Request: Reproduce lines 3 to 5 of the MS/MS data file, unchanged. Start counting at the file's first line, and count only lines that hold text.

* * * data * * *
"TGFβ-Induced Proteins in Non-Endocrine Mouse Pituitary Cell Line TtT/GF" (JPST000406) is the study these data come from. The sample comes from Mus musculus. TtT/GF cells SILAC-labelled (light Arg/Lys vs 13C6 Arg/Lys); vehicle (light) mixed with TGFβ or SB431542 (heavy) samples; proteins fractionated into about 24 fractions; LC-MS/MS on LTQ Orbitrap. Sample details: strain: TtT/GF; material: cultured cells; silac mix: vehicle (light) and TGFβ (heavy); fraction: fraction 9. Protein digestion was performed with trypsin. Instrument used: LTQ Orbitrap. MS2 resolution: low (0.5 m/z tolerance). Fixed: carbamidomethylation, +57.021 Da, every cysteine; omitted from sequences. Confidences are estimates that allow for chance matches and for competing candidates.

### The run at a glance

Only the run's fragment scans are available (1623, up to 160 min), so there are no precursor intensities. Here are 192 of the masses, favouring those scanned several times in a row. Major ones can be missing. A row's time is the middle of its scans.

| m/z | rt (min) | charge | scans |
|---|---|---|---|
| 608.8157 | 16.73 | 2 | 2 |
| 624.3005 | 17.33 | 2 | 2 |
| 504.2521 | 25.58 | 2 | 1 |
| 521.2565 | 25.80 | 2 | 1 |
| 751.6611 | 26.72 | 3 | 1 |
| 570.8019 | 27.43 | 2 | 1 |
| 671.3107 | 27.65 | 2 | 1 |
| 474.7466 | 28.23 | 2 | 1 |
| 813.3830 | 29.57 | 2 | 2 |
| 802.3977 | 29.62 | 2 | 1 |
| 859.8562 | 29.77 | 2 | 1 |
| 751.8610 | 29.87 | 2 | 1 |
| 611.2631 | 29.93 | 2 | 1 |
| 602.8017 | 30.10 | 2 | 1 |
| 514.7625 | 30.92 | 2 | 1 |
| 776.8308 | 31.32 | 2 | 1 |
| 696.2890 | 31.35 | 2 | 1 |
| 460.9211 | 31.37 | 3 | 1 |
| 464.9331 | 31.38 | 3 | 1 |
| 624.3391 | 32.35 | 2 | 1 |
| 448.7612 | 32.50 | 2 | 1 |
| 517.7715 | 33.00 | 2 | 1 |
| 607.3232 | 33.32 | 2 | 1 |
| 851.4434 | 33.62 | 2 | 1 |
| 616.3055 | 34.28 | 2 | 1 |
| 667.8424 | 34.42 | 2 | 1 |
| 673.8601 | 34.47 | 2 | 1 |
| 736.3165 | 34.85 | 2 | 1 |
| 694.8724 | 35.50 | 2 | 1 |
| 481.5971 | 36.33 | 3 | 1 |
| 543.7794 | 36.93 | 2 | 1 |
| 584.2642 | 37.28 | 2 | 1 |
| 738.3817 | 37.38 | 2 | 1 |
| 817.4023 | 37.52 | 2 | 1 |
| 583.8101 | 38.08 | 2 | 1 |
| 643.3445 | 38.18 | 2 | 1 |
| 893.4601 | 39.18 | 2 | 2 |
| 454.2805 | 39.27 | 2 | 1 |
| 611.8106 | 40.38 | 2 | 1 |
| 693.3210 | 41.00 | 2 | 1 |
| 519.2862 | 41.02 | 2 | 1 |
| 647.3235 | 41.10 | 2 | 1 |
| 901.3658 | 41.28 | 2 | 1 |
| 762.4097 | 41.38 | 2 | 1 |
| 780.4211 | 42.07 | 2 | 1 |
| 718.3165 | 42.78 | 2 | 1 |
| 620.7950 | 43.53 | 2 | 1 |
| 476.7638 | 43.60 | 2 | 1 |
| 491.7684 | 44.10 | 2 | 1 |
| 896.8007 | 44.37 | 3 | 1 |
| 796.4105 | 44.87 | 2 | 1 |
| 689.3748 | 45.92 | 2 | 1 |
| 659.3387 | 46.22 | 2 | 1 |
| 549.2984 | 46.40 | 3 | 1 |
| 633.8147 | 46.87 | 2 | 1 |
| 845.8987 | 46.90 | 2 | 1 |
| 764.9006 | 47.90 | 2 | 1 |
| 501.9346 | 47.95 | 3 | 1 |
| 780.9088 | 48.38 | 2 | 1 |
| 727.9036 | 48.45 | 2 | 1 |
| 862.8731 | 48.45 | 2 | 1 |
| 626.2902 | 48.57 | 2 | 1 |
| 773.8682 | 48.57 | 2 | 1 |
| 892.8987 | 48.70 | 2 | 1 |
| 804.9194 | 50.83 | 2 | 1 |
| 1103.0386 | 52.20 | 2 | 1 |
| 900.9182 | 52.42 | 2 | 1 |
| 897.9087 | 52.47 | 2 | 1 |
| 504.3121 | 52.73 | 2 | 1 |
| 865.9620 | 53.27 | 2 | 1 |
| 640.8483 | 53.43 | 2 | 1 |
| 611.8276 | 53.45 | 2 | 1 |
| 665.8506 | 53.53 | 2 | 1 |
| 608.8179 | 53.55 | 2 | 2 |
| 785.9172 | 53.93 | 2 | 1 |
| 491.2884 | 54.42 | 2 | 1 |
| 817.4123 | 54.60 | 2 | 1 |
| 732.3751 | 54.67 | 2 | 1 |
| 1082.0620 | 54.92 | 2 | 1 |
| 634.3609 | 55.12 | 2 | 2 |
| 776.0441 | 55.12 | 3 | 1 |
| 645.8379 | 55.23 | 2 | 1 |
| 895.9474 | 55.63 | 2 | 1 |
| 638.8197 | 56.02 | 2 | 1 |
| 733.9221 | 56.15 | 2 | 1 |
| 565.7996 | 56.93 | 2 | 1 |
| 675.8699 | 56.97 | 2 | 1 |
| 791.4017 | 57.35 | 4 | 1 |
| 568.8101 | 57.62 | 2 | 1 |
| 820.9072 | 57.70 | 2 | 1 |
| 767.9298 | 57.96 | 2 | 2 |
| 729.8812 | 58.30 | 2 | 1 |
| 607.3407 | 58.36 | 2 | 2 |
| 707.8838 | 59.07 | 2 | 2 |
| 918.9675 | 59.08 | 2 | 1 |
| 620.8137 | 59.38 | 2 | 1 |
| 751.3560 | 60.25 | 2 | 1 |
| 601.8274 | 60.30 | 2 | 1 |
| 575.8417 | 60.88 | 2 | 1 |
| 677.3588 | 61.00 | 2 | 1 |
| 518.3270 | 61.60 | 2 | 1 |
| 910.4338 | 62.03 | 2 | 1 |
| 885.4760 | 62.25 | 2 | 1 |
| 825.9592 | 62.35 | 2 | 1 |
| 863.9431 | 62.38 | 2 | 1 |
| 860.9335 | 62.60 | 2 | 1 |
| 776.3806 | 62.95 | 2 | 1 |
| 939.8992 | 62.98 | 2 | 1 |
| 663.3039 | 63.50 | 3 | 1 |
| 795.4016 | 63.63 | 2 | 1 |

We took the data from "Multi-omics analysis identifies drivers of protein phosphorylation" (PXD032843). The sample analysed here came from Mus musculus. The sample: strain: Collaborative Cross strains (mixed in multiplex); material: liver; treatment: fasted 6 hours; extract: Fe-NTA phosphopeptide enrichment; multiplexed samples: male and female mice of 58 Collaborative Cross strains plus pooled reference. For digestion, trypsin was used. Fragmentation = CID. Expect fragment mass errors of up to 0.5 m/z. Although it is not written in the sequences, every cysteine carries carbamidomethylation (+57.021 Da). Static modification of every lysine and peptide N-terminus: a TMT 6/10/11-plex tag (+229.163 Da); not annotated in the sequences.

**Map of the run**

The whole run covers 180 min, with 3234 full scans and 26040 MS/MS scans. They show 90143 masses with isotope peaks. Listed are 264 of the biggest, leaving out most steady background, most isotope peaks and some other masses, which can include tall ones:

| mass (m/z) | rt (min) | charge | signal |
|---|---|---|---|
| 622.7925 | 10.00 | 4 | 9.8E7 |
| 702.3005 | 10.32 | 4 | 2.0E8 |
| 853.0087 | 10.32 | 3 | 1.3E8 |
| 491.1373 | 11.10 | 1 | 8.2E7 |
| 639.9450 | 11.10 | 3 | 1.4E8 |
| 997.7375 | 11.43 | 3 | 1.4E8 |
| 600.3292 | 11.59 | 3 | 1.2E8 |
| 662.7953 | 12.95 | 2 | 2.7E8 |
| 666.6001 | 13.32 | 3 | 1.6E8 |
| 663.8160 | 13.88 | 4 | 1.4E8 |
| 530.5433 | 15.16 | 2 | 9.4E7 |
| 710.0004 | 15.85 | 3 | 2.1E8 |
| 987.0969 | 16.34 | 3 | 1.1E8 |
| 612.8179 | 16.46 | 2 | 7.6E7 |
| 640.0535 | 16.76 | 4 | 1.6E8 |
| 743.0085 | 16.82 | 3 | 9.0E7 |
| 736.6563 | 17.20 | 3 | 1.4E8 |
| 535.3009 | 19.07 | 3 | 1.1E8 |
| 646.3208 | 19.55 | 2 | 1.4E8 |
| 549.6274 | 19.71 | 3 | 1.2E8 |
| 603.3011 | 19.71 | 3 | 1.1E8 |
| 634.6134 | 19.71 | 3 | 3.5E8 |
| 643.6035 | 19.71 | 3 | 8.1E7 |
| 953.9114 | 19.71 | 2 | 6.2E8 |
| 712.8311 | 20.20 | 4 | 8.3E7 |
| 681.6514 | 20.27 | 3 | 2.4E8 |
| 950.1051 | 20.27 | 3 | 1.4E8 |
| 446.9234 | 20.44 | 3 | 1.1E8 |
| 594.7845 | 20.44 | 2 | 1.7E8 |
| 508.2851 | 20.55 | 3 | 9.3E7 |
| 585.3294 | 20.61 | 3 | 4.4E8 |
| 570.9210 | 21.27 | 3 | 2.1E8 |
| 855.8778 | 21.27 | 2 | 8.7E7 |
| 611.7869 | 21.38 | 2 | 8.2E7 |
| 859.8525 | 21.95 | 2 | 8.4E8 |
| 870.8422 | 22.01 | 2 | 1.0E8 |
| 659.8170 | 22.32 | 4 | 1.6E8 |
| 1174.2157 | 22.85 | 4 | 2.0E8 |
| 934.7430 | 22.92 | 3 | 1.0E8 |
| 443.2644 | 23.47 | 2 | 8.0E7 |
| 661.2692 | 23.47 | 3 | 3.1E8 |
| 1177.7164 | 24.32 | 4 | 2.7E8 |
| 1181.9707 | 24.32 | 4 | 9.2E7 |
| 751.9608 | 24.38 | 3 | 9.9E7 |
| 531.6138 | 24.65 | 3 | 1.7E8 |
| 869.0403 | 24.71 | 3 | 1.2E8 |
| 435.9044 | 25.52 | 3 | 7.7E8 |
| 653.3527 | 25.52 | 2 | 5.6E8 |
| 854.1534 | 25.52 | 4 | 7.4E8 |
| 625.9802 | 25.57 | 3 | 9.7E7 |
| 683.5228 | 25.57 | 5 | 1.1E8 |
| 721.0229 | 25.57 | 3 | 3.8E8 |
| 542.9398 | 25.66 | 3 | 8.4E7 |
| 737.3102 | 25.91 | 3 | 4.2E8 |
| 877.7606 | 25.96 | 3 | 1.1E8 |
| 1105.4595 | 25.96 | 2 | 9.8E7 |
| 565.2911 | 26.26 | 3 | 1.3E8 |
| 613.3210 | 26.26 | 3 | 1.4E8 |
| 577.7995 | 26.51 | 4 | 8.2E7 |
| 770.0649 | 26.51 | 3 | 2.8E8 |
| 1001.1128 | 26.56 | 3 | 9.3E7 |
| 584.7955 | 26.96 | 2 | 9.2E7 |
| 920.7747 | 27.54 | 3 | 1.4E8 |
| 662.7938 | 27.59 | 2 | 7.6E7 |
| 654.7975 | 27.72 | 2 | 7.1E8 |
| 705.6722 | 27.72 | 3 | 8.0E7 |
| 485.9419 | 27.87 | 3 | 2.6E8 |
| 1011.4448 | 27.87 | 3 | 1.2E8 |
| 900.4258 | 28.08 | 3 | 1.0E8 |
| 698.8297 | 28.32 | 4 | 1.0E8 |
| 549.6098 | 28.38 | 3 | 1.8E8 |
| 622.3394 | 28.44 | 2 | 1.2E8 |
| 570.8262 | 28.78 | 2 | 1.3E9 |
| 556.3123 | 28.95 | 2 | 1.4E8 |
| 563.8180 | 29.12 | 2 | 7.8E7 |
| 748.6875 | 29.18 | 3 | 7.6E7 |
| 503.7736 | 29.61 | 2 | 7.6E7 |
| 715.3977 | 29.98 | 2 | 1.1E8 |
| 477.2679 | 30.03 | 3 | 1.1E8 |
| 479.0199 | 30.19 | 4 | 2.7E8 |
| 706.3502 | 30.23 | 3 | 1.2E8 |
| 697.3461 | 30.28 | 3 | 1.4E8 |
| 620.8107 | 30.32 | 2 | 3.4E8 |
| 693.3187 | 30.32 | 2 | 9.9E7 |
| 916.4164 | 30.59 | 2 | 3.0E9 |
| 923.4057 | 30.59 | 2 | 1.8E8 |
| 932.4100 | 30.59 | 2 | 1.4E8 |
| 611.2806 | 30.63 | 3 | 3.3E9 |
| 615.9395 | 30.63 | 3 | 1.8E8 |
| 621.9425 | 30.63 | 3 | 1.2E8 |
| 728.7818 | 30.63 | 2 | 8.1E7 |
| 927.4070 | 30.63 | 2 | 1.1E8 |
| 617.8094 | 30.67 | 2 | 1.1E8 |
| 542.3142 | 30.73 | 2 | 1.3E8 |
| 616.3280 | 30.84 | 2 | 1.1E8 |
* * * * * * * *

Only the run's fragment scans are available (1623, up to 160 min), so there are no precursor intensities. Here are 192 of the masses, favouring those scanned several times in a row. Major ones can be missing. A row's time is the middle of its scans.

| m/z | rt (min) | charge | scans |
|---|---|---|---|